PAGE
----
Range 15, Zombie Film From The Troops For The Troops
Range 15 Film Details
A group of veterans wake up after a night of partying to find out that the zombie apocalypse has spread across the United States. Together, they must fight their way across the country in order to find a cure for the outbreak and restore freedom before it’s too late.
The zombie sub-genre is an oversaturated market. Yet, the theme does not seem to be degrading anytime soon. The platform is always open for the next presented innovation. Whether aesthetic is serious in tonality or humor infused entries are in constant flow. In this genre the aim is to redefine the vision of an apocalyptic scenario.
Plaguing our current state of affairs are grim reports that threaten our safety. The emergence of a deadly pathogen, war, and pollutants are daily headlines. Audiences seek entertainment in the zombie theme arena. The genre provides a metaphorical exposition to current social conditions
Releasing on DVD on the 15th of August 2016 is Range 15. The Comedy, Horror is a collaborative production between two competing military apparel companies Ranger Up and Article 15. Hence, the title of the film is a combination of the two company names.
In delivering social commentary Range 15 offers a multi-dimensional approach. Over ninety percent of the cast and crew are military veterans. In fact, most of the zombies seen lurking about in the film were military amputees.
Ross Patterson’s film is marketed as a;
“….movie made by the troops for the troops and fueled by the ingenuity of the armed forces community….”
Money is of utmost importance to establish an indie film production. Without adequate funding or investors, the script will never morph to screen. The production team behind Range 15 sought the help of the general public to fund the film. The end result would excel expectation. The IndieGoGo campaign for the film would not only reach the target goal but also surpass it. The accomplishment would make Range 15 one few highest backed production on IndieGoGo.
Ross Patterson’s film had a sneak peek at the Sundance Festival 2016 and held its premier at the GI Film Festival in DC. A The film released nationally in a limited engagement across four hundred theaters.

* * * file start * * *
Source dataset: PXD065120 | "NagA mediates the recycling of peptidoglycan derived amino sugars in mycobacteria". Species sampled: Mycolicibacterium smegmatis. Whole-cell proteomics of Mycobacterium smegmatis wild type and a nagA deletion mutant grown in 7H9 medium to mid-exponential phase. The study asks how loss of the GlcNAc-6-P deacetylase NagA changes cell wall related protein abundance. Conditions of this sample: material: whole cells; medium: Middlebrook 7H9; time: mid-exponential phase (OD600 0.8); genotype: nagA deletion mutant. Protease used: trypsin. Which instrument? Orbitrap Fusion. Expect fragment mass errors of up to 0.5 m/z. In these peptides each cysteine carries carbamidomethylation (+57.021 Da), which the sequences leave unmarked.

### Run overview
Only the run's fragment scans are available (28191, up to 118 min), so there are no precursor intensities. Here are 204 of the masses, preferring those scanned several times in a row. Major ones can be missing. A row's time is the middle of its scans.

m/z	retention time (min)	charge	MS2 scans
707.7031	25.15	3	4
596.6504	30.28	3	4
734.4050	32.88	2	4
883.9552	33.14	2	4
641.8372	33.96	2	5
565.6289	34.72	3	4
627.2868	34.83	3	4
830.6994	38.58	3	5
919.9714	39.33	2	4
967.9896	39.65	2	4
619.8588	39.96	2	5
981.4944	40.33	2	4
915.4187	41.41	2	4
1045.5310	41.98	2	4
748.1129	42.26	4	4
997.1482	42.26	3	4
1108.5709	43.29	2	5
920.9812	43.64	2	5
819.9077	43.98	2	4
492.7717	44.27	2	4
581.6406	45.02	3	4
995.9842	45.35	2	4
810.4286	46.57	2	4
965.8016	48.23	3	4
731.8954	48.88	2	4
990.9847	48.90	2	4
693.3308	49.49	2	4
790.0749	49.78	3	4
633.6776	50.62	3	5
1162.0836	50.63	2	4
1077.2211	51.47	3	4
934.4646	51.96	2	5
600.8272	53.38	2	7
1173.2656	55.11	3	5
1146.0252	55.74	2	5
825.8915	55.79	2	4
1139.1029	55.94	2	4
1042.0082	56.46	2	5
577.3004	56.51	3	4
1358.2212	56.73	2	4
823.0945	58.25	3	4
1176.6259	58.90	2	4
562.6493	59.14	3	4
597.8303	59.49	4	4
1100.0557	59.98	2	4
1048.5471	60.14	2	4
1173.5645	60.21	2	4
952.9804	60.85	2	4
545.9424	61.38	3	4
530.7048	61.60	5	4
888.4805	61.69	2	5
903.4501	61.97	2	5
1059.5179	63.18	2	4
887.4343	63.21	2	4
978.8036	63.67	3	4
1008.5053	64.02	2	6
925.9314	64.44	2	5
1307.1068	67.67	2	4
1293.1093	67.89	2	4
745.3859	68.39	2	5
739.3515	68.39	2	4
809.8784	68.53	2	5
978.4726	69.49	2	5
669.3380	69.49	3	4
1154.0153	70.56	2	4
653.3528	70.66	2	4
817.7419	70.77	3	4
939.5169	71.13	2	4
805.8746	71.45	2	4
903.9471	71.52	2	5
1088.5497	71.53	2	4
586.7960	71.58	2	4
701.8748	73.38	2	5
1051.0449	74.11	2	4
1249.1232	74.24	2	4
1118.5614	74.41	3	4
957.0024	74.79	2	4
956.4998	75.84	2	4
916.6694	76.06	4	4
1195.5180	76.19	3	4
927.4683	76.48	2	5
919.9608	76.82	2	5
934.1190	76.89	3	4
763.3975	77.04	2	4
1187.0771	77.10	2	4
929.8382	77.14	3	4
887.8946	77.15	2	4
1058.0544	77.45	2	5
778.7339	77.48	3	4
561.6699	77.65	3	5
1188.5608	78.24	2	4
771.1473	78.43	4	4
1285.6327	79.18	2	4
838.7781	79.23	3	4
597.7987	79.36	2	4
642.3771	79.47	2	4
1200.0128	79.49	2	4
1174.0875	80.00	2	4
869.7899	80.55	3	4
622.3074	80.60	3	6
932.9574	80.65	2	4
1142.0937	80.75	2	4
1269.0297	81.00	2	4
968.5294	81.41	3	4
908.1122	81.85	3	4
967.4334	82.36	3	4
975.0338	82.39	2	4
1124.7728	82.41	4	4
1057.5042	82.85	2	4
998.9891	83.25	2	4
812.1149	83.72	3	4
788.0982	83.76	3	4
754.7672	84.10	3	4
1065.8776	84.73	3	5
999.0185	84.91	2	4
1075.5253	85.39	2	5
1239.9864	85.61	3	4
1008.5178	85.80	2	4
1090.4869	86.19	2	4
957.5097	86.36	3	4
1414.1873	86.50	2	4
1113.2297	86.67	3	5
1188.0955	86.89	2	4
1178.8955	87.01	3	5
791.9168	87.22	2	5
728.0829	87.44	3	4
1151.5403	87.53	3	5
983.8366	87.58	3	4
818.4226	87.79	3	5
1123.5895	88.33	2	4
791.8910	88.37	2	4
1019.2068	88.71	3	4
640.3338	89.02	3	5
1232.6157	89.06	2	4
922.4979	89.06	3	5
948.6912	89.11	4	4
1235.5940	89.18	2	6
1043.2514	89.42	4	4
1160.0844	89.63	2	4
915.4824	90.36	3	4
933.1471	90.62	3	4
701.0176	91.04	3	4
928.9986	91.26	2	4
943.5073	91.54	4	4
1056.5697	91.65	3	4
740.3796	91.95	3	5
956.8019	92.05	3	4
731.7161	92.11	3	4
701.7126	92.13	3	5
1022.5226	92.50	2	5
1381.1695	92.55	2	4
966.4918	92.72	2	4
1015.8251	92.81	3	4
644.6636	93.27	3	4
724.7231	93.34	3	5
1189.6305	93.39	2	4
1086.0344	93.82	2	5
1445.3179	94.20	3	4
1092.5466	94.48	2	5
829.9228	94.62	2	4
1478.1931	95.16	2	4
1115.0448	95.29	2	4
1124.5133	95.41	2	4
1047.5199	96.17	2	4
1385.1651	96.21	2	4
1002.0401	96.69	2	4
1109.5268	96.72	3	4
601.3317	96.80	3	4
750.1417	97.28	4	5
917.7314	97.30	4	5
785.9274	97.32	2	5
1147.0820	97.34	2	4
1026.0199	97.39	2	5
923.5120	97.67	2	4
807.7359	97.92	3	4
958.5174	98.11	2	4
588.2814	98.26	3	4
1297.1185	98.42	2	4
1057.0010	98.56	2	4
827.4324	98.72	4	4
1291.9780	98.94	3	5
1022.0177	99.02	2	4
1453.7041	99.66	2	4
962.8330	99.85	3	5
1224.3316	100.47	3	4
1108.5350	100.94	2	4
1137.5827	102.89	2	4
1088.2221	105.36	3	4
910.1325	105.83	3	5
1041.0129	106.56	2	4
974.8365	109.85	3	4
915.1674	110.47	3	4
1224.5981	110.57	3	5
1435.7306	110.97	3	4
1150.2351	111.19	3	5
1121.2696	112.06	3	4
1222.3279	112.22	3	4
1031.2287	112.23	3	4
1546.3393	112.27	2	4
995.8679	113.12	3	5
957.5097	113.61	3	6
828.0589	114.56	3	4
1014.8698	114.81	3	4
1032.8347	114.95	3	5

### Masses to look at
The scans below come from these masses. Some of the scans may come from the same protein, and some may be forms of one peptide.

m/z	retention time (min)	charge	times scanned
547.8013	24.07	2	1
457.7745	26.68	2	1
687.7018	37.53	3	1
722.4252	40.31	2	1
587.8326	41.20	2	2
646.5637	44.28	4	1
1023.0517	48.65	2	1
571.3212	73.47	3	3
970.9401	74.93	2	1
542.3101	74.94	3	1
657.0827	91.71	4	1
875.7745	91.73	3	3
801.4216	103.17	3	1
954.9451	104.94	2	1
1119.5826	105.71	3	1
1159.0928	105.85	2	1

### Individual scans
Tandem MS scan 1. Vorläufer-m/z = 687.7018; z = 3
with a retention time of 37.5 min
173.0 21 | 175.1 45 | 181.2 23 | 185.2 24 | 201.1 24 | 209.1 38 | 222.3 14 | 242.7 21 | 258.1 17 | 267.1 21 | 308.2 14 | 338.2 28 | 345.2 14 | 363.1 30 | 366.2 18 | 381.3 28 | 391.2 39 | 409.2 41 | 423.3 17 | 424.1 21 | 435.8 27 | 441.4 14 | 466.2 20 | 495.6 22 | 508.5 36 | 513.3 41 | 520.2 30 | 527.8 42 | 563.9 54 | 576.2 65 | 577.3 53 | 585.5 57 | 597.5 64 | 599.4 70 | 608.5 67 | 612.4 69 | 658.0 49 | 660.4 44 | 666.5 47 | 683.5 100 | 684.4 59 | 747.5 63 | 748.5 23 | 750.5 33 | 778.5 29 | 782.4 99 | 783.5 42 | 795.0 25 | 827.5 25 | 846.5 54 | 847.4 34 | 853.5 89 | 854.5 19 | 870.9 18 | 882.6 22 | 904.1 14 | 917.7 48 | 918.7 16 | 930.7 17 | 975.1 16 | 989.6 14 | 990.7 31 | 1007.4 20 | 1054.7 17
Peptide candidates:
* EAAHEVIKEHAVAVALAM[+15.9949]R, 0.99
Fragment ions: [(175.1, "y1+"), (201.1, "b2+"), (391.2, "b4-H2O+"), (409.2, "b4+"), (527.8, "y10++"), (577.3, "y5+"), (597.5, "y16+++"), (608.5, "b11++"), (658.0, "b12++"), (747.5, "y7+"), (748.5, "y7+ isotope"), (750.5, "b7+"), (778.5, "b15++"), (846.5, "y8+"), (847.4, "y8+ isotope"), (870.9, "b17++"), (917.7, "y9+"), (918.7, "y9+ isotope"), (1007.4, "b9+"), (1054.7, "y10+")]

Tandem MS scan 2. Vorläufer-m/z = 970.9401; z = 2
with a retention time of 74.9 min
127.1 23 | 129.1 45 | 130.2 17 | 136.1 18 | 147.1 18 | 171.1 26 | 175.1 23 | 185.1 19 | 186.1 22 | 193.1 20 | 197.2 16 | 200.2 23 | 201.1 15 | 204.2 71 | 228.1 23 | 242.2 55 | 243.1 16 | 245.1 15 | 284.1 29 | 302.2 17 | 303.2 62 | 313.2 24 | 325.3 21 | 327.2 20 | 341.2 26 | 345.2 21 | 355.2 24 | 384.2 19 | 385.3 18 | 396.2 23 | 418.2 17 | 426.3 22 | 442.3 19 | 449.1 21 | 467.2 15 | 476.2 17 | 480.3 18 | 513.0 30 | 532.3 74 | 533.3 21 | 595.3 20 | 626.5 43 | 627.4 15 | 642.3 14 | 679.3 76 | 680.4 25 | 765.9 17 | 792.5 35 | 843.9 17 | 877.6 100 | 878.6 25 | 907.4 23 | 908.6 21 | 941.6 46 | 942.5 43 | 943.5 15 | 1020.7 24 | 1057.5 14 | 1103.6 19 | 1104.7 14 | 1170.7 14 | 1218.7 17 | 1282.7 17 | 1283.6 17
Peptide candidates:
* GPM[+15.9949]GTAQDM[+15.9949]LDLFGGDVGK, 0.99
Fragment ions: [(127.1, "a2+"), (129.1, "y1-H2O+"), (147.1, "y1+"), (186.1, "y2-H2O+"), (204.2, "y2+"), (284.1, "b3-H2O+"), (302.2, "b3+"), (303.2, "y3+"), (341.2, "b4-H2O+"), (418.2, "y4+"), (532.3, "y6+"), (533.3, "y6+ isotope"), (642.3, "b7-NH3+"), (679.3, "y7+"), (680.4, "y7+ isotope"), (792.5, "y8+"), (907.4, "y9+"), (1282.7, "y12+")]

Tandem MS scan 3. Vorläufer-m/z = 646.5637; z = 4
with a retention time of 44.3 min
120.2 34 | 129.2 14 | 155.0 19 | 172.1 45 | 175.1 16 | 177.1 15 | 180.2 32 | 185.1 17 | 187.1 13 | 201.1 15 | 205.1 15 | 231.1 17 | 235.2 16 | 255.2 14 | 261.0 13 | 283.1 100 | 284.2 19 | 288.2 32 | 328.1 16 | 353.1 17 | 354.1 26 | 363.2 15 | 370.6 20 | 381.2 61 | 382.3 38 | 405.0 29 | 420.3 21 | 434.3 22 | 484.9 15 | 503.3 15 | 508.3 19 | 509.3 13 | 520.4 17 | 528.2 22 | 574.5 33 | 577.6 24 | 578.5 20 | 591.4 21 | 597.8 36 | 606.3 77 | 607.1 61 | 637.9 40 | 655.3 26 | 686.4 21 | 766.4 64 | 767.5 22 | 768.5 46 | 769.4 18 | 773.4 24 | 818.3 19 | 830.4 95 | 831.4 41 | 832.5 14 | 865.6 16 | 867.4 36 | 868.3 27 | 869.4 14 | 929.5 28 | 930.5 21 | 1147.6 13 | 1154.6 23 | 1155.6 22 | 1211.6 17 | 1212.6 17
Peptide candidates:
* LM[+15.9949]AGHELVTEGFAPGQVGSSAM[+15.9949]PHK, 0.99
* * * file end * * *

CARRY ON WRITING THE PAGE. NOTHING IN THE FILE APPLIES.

On DVD on the 15th of August 2016 is Range 15.
A group of hardened veterans is thrust (pun intended) into a zombie apocalypse. Can they save the world from imminent doom?
Range 15 is a film crafted from the standard zombie apocalyptic storyline formula. The outline is simple. A group of survivor must rendezvous at a target location. Along the way, these individuals must work together to ensure mission completion. Let’s not forget the onslaught of the undead that awaits them.
Over the years, The U.K. offered some impressive comedies centered on a zombie outbreak. What sets Range 15 apart from these productions? The film delivers plenty of raunchiness and wacky political incorrectness. Range 15 is a film that is bound to be a cult-classic. This is an eye opener.
Decorated military compose the majority of the production team. Most toured inhospitable arena such Iraq and Afghanistan. One would expect Ross Patterson’s film to transverse into a dark, unkind Dramatic orientation. An action-heavy presentation could also be foreseen as the end product.
Range 15 is a parody of the zombie genre. The film is a spoof of itself. The actors themselves are also targeted as the laughingstock. The entertainment value will garner plenty of “smack my head” reactions.
For example; viewers will pause, unsure whether to laugh at Sgt. Mary Dague’s misfortune. For the gag, Dague’s tries to pick up a set of keys from the floor. Serving as a bomb technician in Iraq Dague lost both arms in an act of bravery to save her unit.
Ross Patterson’s film is more than a B-rated film. It transcends value as an indie production. The guest stars may add marketing value. Yet it is the fact that throughout the duration of the film showcased were military veterans . The stars of the film were the brave men and women of the armed forces. The film is a great tribute.
From a technical aspect, the visual effects were less than stellar. Presented are visuals that are the equal to a SyFy made for television movie. Of course, special effects are overlooked in exchange for quality content. Ross Patterson’s film offers the latter and more. Can’t say the same about that nonsensical fusion of tornados and sharks.